If Buffalo Sabres prospect Jacob Bryson had been born a decade or two earlier, the chances of him making pro hockey as an undersized defenseman would’ve been slim.
The Rochester Americans list Bryson at just 5-foot-9, making him one of the American Hockey League’s smallest defensemen.
But the game has changed dramatically. When the clutch-and-grab era ended, teams started valuing skill over size, opening the door for players like Bryson.
“The way the game is evolving, shorter, kind of sub-6-foot defensemen, they’re now more than ever,” Amerks General Manager Randy Sexton said. “He has a lot of the ingredients it takes to play in the NHL. He’s smart, he’s extremely mobile, has speed and lateral mobility, agility.”
Bryson, 22, has developed into a strong prospect as a rookie in Rochester this season, registering 10 assists while playing all 34 games.
“He’s definitely got some top-end speed, kind of got a lot of the tools that come along with that new age defenseman,” said Amerks veteran Zach Redmond, Bryson’s defense partner all season.
Still, the diminutive Bryson, a London, Ont., native, can be overlooked on the Amerks’ stacked blue line, which goes 10 deep.
Redmond scored a team-record 21 goals last season and won the Eddie Shore Award as the AHL’s top defenseman. Newcomer John Gilmour scored 20 goals for the Hartford Wolf Pack in 2018-19. Will Borgen and Lawrence Pilut are strong prospects who have already played NHL games with Pilut getting recalled Tuesday.
Amerks coach Chris Taylor said Bryson’s hockey sense – “He’s smart, he’s intelligent,” he said – and speed stand out.
“He’s always moving, he’s always on the right side of the puck, he’s always active in the plays, he doesn’t get out of position,” he said.
It wasn’t that long ago Bryson said his size “was a barrier.”
“At a young age … some people told me I was never going to make it because I was too small,” he said. “I think that gave me a little boost to be successful. I wanted to prove those people wrong. I think so far, I’ve done a pretty good job.”
He added: “As I got older, I heard a lot of people say, ‘Oh, he’s too small’ and, ‘You’re never going to make it.’ ”
Bryson said he let those words go “in one ear, out the other.” Still, what he experienced created a chip on his shoulder.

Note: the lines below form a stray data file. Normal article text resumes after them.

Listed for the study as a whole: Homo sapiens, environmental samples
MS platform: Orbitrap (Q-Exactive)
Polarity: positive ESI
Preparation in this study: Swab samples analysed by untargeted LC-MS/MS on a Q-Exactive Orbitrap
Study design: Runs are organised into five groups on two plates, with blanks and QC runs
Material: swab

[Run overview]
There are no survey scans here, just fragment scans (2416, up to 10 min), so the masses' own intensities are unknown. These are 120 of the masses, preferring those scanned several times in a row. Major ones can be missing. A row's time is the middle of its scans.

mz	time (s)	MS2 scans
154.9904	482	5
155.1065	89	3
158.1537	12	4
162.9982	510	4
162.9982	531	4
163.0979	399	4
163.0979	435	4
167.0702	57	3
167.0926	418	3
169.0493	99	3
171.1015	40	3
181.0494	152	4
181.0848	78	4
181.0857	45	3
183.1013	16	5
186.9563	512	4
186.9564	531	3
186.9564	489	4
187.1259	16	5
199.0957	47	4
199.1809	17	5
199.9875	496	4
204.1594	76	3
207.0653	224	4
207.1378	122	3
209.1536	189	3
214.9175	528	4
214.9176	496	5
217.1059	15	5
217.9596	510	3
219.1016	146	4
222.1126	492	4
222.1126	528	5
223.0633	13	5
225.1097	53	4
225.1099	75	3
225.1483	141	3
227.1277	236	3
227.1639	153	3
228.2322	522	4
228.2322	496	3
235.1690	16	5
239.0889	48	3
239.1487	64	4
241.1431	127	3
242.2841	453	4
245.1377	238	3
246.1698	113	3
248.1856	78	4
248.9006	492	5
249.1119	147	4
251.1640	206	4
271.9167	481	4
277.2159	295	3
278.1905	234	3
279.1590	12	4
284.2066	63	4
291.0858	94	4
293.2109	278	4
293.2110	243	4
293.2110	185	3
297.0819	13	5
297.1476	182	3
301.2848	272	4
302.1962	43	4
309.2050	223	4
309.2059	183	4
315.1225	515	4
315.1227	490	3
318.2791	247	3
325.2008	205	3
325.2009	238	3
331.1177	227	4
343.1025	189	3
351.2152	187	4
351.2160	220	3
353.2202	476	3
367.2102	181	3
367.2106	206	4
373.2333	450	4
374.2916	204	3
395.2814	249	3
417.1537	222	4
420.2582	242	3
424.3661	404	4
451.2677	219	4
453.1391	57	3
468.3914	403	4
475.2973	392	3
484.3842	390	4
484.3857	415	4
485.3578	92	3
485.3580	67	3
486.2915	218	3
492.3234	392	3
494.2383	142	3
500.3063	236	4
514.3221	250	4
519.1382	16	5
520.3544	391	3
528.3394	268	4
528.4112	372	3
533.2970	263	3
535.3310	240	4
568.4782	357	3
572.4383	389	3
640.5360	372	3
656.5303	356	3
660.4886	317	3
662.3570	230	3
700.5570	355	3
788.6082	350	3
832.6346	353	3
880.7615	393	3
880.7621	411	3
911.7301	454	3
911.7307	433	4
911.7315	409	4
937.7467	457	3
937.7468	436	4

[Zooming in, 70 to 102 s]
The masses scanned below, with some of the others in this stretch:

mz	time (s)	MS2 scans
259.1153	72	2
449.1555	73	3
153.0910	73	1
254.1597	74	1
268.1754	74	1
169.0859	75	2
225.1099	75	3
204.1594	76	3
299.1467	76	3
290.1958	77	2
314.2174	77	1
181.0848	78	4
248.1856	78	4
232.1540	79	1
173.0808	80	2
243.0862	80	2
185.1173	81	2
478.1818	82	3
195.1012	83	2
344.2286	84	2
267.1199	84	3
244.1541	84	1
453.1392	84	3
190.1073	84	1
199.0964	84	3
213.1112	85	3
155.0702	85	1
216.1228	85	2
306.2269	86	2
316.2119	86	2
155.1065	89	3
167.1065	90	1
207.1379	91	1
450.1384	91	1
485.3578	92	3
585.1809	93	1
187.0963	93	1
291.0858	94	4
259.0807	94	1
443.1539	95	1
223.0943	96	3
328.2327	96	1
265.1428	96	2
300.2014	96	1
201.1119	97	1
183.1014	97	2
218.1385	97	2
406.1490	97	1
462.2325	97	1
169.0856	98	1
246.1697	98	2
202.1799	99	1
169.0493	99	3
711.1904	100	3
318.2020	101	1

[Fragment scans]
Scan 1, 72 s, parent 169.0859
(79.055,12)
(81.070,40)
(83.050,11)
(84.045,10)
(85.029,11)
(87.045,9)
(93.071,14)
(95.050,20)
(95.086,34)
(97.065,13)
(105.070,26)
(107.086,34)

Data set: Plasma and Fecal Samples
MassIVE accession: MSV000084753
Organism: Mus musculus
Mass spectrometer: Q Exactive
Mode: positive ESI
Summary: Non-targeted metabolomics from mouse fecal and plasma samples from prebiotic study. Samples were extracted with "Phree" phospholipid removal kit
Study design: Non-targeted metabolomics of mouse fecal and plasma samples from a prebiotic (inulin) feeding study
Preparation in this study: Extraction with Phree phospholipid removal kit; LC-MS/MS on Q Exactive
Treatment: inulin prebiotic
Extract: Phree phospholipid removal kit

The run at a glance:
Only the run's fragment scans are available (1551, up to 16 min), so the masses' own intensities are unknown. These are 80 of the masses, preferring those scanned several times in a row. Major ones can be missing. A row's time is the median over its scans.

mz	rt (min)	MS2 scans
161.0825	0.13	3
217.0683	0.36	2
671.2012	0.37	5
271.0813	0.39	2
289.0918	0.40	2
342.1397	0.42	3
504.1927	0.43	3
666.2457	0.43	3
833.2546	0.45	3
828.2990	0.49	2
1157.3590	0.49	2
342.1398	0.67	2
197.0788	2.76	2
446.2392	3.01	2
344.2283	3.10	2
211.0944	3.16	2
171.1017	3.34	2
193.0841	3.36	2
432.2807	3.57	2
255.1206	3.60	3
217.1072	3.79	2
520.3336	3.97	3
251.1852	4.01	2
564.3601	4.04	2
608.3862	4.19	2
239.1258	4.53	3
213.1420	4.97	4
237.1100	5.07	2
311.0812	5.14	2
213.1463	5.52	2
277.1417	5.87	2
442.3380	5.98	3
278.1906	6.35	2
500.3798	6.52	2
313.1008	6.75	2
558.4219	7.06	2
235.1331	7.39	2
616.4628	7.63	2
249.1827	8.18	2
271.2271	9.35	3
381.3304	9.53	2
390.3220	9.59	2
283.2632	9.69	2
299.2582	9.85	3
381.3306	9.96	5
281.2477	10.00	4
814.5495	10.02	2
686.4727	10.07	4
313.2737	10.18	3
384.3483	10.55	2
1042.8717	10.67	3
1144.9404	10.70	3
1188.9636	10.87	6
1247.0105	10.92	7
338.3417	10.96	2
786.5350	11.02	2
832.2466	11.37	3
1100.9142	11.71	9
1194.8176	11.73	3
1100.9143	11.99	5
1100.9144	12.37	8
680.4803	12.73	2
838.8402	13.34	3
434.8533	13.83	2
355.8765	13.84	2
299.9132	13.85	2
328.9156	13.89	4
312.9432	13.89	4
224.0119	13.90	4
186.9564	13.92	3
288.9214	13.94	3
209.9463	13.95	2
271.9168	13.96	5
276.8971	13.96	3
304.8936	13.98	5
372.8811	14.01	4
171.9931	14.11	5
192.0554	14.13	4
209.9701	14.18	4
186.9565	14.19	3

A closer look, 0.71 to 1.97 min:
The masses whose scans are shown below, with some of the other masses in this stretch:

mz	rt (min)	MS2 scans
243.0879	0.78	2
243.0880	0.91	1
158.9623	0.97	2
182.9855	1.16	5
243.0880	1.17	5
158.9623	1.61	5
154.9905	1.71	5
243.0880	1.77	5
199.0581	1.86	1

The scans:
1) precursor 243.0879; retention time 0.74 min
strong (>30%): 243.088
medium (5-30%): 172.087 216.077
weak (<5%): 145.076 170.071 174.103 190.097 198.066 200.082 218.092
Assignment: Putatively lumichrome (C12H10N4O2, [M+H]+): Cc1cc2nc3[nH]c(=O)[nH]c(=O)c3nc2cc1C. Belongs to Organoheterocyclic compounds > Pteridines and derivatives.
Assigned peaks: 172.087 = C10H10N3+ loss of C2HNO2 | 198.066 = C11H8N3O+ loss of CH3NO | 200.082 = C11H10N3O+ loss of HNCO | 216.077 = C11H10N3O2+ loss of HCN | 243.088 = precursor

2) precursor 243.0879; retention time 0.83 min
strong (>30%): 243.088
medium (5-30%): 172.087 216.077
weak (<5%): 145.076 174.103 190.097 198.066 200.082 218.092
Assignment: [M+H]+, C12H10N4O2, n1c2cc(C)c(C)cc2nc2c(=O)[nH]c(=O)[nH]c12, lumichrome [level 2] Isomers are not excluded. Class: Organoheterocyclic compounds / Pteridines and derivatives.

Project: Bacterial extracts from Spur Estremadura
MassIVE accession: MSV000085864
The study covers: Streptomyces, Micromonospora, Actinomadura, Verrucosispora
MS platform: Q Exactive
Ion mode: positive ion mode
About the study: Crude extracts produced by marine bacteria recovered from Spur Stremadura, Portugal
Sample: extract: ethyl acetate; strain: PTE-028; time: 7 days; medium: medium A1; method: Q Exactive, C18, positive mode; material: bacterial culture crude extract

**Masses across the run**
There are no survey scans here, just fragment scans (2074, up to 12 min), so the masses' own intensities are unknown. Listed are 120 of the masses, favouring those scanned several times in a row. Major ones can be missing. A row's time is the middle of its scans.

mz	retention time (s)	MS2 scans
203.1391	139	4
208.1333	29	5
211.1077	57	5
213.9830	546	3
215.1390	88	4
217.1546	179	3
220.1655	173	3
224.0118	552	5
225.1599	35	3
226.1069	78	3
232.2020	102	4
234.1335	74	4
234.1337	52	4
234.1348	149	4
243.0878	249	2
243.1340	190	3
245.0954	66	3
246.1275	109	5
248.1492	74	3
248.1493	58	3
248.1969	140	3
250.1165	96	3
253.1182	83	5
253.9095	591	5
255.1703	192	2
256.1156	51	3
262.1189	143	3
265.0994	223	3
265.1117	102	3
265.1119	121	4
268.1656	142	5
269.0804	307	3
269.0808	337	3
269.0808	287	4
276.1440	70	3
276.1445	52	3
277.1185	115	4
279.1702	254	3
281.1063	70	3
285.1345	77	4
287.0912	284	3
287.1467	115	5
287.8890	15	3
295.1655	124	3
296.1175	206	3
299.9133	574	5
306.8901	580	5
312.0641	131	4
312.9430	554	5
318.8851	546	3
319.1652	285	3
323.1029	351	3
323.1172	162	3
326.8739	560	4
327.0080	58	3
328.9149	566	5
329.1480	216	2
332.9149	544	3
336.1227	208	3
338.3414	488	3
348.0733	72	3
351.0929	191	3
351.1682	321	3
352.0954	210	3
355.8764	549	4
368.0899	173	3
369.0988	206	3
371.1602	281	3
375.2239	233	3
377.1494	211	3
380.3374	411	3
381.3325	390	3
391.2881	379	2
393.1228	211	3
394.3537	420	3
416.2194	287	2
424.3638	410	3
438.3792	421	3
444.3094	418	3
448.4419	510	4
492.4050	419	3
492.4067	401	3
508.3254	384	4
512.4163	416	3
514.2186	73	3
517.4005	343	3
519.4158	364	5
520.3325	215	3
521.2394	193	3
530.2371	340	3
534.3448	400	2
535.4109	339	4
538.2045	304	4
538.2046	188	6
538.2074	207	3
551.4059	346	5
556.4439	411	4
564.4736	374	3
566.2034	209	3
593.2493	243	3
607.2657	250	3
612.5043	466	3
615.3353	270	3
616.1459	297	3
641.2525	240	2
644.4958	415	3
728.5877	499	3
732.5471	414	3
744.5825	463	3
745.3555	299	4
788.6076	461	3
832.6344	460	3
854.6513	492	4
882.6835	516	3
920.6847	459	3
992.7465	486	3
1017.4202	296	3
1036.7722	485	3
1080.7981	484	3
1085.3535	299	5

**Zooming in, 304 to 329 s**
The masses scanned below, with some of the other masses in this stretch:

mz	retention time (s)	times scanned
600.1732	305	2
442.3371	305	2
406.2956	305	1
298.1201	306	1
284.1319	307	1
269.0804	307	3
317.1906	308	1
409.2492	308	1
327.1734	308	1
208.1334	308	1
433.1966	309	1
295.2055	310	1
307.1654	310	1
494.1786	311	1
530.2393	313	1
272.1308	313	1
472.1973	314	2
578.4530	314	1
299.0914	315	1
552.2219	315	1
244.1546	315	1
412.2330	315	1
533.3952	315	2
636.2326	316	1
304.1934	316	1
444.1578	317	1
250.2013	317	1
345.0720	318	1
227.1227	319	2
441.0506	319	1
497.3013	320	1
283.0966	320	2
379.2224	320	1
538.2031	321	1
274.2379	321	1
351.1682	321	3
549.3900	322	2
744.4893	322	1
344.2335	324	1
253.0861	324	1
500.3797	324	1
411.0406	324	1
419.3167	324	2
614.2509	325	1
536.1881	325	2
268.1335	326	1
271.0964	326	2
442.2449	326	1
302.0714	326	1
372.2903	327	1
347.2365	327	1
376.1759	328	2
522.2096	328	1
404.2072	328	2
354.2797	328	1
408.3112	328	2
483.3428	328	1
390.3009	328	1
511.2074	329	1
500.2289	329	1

He was never drafted in the Ontario Hockey League. Instead, he played three seasons of NCAA hockey at Providence, earning second-team All-American honors as a sophomore in 2017-18.
After getting bypassed in the 2016 NHL Draft, the Sabres grabbed him in the fourth round in 2017, 99th overall.
Bryson turned pro after last season, joining the Amerks on a tryout following the Friars’ run to the Frozen Four in Buffalo. The three-year, entry-level contract he signed with the Sabres in April kicked in this season.
In Rochester, Bryson has looked comfortable, forming perhaps the Amerks’ most consistent tandem beside Redmond.
“He’s probably the best player I’ve ever played with,” Bryson said of Redmond. “Just to see his accomplishments and how good of a player he is and know I’m able to play with him it’s an honor. But he’s taught me a lot. He’s the nicest guy I’ve ever met.”
Redmond, 31, is known for maintaining an even keel, which has rubbed off on Bryson. Sexton said Bryson has kept his confidence all season.
“It’s hard as a rookie, first-year player in the American League,” he said. “Granted, we have a good team. I think Zach Redmond’s been phenomenal for him, (defenseman) Andrew MacWilliam, our older guys have helped him, they talk to him, they mentor him, they encourage him, they support. …
“Young players, oftentimes it’s hard to get your confidence and it’s easy to lose it. So what I’ve been most pleased of, even when he doesn’t have a particularly good game, he bounces back the next game, he plays well. So he’s able to maintain his confidence.”
Bryson has confidence undersized defensemen – he mentioned the Boston Bruins’ Torey Krug and Colorado Avalanche’s Samuel Girard – can play in the NHL.
“If you’re able to play defense just like everyone else is,” Bryson said, “there’s no reason that a small guy can’t play in the NHL.”